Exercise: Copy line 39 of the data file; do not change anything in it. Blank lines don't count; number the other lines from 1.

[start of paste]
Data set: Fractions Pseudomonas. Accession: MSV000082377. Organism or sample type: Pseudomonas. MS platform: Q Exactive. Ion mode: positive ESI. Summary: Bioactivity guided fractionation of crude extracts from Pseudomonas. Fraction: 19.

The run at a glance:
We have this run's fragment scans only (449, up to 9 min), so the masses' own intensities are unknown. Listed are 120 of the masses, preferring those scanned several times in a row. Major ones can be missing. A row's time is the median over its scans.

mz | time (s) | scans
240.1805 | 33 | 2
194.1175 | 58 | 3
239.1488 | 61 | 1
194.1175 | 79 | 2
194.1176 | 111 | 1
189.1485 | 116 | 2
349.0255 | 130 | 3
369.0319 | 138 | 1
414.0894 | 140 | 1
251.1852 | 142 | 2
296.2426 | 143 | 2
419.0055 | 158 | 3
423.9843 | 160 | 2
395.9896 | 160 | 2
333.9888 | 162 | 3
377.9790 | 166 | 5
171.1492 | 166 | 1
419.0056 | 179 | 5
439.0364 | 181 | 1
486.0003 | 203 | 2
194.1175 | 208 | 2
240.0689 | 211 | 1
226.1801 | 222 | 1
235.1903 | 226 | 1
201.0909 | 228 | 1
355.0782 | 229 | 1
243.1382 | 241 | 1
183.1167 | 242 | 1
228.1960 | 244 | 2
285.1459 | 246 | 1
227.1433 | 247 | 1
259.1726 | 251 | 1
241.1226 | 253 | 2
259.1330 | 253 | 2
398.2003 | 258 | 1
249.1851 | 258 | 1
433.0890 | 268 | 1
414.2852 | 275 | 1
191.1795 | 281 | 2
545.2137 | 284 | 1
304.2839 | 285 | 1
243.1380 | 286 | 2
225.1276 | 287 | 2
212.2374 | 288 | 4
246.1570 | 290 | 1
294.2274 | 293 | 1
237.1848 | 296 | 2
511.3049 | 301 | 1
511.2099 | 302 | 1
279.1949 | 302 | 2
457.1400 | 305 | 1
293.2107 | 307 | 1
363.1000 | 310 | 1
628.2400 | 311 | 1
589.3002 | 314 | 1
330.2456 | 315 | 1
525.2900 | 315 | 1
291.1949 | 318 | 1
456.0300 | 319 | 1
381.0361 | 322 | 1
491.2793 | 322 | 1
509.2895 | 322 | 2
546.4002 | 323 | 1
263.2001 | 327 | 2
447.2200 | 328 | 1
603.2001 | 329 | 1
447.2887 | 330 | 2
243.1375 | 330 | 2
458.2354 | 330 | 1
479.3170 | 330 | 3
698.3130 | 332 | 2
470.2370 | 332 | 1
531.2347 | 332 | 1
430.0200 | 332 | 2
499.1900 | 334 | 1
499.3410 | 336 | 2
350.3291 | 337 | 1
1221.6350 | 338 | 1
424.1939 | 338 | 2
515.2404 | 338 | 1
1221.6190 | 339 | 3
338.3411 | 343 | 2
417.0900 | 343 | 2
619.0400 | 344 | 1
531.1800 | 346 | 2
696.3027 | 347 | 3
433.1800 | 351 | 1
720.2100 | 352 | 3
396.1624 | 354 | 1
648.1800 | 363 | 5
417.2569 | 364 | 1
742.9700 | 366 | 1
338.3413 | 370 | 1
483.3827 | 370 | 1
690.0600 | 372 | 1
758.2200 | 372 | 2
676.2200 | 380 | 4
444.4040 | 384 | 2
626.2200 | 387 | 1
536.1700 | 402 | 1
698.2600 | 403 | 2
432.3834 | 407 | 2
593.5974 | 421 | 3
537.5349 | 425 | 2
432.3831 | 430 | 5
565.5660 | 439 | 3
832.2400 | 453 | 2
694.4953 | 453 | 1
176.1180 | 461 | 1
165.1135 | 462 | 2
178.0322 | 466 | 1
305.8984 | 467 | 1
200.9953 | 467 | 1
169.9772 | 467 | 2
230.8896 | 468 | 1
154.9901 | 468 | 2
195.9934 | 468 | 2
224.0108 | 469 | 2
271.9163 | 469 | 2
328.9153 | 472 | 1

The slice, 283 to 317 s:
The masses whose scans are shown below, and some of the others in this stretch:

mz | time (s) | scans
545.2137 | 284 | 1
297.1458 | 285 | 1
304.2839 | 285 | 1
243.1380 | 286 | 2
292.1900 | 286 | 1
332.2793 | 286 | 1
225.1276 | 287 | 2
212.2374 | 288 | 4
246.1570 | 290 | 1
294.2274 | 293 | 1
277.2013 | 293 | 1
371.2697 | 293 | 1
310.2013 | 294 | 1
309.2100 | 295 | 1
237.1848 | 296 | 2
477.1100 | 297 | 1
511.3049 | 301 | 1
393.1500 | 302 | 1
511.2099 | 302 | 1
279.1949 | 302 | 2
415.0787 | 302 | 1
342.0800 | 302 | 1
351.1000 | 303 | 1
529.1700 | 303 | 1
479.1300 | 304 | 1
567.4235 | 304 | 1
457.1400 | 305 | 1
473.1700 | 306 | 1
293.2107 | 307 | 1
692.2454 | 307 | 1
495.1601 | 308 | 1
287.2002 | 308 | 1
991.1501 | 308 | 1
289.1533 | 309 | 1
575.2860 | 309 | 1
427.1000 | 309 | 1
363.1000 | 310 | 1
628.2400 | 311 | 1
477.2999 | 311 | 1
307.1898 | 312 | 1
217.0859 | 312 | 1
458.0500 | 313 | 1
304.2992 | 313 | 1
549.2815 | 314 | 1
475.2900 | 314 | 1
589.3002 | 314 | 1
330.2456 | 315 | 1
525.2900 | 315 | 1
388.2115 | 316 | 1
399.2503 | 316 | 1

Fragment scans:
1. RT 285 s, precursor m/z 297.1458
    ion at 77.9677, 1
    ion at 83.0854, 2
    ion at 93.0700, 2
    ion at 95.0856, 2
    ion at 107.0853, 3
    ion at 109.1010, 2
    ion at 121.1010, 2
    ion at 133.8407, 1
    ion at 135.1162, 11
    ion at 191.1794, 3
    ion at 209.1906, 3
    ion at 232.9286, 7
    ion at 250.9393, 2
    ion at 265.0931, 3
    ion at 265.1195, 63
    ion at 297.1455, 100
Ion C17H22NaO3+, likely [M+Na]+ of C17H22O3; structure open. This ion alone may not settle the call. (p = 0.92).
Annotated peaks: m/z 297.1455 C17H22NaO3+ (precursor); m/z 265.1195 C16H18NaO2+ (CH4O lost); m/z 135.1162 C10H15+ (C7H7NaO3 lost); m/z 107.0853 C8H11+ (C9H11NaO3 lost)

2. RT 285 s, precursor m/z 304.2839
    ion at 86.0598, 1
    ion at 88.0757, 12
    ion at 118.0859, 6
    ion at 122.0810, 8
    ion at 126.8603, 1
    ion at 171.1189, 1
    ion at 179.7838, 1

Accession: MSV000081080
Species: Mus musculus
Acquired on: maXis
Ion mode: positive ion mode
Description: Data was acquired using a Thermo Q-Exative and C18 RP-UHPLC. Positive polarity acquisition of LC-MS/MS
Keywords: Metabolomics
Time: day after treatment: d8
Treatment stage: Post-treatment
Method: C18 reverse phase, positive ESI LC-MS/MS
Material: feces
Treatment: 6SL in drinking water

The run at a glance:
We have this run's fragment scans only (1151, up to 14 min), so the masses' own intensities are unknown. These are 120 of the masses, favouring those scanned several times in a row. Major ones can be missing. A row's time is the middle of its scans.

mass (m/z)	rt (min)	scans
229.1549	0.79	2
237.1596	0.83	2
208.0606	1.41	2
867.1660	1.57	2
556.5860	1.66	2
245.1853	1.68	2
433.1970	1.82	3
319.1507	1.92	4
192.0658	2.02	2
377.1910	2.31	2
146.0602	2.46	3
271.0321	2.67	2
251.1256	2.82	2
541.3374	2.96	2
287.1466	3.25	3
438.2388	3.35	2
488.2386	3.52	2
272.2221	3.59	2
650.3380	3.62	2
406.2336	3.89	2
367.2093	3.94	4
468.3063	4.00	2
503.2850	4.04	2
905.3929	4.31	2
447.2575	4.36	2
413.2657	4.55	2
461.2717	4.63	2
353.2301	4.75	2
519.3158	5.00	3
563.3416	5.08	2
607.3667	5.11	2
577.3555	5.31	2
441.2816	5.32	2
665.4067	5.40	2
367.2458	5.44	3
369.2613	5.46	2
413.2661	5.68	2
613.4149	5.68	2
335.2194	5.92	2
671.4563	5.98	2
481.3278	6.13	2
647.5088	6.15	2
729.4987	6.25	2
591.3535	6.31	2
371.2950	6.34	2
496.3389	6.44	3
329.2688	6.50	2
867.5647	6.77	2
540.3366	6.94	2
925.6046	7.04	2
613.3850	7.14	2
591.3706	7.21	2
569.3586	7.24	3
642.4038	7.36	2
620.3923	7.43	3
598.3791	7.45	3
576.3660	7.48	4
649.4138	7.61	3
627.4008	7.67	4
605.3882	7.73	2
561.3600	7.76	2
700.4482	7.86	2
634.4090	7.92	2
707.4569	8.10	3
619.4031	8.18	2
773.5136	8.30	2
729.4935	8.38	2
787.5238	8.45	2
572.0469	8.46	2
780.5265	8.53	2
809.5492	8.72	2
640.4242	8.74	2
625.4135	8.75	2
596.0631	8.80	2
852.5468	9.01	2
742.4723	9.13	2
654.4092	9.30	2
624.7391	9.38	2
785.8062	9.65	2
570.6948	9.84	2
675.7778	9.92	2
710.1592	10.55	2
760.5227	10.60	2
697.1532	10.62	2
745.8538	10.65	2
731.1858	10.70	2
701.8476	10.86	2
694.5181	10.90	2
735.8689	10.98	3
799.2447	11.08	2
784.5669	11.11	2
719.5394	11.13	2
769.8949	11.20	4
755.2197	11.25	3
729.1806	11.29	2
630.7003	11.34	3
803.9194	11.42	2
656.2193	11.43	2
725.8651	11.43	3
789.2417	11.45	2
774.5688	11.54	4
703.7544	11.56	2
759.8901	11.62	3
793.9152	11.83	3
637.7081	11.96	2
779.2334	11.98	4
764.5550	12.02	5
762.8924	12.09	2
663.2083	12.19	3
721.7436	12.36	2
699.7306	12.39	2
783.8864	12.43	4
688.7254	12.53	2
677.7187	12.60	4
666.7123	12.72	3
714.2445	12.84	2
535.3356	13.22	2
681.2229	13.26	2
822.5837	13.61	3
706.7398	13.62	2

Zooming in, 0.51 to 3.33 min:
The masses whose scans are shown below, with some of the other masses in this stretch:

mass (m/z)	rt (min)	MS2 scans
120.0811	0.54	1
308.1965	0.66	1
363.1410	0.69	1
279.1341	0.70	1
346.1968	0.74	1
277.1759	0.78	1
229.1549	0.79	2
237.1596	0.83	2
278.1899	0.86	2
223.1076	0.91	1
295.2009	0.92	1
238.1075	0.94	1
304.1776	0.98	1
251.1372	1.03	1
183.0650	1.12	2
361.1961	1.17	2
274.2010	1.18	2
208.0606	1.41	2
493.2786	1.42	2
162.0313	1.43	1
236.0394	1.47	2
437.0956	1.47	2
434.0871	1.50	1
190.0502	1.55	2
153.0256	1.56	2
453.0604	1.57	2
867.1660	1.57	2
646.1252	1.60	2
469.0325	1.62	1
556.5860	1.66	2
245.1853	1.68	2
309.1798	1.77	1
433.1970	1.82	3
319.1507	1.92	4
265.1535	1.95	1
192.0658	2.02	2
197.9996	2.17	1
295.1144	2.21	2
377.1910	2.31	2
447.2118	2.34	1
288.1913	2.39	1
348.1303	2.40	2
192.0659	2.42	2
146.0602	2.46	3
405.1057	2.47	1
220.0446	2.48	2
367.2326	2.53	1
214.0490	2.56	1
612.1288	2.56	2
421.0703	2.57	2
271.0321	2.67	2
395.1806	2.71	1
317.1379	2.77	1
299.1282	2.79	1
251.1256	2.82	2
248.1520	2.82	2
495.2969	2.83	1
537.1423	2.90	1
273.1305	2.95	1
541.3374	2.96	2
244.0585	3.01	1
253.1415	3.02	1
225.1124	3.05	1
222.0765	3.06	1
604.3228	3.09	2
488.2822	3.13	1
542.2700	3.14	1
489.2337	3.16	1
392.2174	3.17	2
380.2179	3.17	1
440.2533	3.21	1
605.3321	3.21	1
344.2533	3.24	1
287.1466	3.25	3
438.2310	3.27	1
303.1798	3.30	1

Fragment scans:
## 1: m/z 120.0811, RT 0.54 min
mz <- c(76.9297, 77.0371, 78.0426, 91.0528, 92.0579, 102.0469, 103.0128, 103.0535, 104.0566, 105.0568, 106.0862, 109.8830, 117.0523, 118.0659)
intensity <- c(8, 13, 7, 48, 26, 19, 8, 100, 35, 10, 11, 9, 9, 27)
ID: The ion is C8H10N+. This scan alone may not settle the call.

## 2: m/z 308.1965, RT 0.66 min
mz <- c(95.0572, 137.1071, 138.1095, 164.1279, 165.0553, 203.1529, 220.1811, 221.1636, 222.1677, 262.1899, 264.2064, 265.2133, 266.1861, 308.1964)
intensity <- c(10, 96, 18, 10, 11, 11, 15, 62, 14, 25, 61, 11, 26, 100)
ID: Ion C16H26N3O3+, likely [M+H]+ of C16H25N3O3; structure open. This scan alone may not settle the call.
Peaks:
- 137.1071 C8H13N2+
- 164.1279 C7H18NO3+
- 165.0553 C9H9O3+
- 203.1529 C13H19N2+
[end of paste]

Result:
398.2003 | 258 | 1